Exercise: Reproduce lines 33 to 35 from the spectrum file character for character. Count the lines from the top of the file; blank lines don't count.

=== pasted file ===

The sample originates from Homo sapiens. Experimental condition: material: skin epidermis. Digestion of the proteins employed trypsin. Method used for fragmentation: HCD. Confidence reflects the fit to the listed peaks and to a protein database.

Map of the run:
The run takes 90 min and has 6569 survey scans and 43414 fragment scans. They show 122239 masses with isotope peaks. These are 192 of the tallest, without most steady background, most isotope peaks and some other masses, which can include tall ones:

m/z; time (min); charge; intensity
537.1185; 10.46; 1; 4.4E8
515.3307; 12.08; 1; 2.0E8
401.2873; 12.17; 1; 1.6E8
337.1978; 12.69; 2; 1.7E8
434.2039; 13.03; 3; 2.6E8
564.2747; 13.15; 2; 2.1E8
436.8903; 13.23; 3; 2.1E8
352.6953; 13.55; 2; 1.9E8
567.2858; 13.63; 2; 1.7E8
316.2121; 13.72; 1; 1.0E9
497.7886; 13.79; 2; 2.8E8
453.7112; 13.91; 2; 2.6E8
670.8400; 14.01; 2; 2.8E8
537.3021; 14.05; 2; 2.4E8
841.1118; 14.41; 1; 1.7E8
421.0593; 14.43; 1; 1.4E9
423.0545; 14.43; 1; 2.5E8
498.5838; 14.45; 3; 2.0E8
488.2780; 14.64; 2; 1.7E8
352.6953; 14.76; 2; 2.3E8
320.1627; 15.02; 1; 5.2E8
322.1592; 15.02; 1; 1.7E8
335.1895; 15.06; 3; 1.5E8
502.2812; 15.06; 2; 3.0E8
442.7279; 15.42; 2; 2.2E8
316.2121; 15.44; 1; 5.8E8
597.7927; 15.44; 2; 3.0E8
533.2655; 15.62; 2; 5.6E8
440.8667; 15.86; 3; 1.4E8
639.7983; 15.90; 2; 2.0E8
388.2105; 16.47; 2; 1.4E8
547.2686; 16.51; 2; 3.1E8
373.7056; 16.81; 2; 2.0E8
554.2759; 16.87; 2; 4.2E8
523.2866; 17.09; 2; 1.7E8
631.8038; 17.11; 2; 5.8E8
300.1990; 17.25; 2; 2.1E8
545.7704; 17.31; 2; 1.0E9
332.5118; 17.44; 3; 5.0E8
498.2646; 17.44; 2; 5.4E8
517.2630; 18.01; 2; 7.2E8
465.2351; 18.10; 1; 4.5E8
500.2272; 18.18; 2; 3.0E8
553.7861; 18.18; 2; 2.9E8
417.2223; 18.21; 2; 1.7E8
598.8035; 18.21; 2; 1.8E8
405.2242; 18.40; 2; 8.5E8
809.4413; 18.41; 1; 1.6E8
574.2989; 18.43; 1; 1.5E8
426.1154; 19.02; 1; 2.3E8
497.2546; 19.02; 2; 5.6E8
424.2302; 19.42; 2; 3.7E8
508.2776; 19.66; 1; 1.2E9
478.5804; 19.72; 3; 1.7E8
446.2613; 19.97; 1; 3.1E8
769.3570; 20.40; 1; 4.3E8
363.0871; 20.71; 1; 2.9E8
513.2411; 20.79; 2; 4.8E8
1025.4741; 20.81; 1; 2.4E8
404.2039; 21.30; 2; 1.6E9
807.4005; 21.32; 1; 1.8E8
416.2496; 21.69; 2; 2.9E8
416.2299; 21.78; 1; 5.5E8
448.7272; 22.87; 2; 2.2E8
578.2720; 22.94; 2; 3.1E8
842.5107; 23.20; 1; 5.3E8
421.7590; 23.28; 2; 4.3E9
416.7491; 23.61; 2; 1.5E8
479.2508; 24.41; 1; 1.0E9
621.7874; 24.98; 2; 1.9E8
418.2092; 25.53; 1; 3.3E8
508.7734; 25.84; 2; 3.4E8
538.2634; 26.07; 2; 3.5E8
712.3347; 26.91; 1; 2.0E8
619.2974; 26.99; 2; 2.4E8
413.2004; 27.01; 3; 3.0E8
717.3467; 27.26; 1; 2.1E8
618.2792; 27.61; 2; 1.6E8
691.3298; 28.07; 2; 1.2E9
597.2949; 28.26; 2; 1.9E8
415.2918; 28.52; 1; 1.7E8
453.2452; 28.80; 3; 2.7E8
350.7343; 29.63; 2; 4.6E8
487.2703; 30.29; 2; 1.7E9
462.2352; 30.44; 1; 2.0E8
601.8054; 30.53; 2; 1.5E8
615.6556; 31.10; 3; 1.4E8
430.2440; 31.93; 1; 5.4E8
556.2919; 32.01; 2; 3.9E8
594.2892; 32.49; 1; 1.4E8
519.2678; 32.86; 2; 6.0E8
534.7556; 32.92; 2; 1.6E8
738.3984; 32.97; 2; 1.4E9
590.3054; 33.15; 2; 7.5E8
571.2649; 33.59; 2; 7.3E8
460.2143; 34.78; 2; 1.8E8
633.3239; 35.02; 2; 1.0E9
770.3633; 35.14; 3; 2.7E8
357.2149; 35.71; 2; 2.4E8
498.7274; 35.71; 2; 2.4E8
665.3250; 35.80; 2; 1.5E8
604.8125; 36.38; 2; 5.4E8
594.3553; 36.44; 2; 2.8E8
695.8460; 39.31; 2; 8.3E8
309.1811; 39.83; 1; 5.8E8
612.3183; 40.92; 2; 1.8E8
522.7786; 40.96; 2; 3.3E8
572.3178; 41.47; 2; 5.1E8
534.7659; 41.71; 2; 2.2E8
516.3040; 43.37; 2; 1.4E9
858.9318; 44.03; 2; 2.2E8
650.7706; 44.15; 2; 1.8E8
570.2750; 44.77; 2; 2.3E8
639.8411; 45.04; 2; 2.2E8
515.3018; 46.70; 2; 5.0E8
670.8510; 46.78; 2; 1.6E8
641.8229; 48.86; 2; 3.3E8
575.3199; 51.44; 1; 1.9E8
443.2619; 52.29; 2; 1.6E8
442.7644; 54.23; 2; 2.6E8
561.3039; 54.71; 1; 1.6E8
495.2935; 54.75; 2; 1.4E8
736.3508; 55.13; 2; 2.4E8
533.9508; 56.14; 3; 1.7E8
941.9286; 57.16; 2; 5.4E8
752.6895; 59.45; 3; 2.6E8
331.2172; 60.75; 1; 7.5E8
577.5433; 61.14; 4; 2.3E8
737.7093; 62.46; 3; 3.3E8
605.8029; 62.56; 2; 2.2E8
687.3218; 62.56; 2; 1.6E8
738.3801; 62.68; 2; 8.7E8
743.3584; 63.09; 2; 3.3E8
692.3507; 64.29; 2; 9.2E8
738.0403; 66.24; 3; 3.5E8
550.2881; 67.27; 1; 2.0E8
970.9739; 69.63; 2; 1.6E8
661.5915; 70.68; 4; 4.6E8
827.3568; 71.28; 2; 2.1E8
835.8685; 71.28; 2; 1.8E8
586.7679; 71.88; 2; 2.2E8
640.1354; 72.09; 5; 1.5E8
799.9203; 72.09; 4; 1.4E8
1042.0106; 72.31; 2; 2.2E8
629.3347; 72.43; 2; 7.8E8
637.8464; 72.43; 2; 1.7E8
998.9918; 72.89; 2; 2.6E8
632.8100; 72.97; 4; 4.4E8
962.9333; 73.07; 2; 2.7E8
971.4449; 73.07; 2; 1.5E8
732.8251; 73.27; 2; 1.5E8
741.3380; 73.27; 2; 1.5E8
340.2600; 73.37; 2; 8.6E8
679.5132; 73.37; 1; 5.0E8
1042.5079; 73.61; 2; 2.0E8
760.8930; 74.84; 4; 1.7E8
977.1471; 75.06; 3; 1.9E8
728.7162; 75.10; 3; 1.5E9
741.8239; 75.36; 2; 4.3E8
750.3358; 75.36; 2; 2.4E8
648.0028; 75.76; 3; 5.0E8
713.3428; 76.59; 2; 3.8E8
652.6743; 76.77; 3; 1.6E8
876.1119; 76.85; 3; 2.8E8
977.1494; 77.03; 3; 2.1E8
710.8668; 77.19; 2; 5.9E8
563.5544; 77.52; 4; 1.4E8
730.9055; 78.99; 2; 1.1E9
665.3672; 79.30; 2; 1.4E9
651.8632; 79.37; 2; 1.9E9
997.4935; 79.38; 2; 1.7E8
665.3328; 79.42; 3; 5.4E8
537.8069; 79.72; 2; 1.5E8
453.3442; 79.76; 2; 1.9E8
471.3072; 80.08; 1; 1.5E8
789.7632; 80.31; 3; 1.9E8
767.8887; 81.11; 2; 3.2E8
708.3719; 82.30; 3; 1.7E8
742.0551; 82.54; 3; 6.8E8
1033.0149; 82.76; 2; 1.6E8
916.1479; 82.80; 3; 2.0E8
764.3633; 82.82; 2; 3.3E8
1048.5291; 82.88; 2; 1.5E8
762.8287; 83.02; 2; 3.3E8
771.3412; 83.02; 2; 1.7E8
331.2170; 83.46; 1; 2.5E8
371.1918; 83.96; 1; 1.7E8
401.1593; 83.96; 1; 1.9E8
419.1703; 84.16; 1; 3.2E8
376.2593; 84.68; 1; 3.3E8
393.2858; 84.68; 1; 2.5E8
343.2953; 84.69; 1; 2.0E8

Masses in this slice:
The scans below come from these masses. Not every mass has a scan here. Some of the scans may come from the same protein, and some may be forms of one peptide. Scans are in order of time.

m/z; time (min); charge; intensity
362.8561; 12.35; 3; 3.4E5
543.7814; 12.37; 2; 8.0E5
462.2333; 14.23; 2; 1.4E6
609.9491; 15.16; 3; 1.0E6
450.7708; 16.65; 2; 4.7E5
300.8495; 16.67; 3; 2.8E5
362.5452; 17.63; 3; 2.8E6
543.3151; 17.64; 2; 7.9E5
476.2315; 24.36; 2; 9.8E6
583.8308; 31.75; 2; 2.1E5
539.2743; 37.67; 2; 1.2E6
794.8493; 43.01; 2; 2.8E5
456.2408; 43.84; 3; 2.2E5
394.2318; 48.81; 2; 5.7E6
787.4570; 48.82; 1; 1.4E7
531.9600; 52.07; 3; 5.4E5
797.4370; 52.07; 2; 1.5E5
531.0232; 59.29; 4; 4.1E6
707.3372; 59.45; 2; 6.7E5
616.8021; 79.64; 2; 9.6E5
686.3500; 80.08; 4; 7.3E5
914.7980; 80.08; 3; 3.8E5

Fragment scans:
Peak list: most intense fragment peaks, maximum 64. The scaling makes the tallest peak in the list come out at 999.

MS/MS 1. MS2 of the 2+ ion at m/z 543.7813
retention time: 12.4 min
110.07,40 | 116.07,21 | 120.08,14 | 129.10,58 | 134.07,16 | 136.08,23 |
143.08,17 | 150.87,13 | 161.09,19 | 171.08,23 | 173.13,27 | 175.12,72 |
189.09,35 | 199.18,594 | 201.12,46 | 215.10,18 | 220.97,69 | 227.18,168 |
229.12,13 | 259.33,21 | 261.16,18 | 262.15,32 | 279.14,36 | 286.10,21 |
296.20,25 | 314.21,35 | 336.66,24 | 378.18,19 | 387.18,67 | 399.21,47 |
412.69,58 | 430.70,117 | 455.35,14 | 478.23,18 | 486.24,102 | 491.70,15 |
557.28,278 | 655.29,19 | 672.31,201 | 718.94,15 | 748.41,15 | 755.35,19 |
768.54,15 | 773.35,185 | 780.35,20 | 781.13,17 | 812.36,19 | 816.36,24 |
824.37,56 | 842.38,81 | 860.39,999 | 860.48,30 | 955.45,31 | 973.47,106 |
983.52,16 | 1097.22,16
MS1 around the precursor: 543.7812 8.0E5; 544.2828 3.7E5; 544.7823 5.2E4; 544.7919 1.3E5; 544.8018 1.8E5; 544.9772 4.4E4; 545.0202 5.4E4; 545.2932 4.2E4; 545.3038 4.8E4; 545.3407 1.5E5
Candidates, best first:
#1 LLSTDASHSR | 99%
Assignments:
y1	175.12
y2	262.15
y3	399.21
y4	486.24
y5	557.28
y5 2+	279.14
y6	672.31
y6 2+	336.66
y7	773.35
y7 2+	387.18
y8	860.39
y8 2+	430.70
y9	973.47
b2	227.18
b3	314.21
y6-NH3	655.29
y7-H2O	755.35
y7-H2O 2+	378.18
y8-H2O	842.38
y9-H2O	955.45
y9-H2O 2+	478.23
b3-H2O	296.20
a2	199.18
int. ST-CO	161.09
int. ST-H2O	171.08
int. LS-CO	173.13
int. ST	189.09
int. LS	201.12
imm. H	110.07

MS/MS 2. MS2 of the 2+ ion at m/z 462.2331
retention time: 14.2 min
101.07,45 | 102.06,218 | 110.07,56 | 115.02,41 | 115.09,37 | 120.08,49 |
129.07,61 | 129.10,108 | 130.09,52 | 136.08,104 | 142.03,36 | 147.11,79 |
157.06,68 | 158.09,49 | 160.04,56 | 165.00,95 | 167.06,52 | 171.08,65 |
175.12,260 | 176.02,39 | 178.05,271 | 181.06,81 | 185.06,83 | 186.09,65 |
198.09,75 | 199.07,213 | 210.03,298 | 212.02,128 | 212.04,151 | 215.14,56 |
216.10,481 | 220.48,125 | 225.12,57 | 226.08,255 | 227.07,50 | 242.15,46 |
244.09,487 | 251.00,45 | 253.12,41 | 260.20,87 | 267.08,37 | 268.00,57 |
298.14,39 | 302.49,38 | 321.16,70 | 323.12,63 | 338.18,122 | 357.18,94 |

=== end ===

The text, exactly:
440.8667; 15.86; 3; 1.4E8
639.7983; 15.90; 2; 2.0E8
388.2105; 16.47; 2; 1.4E8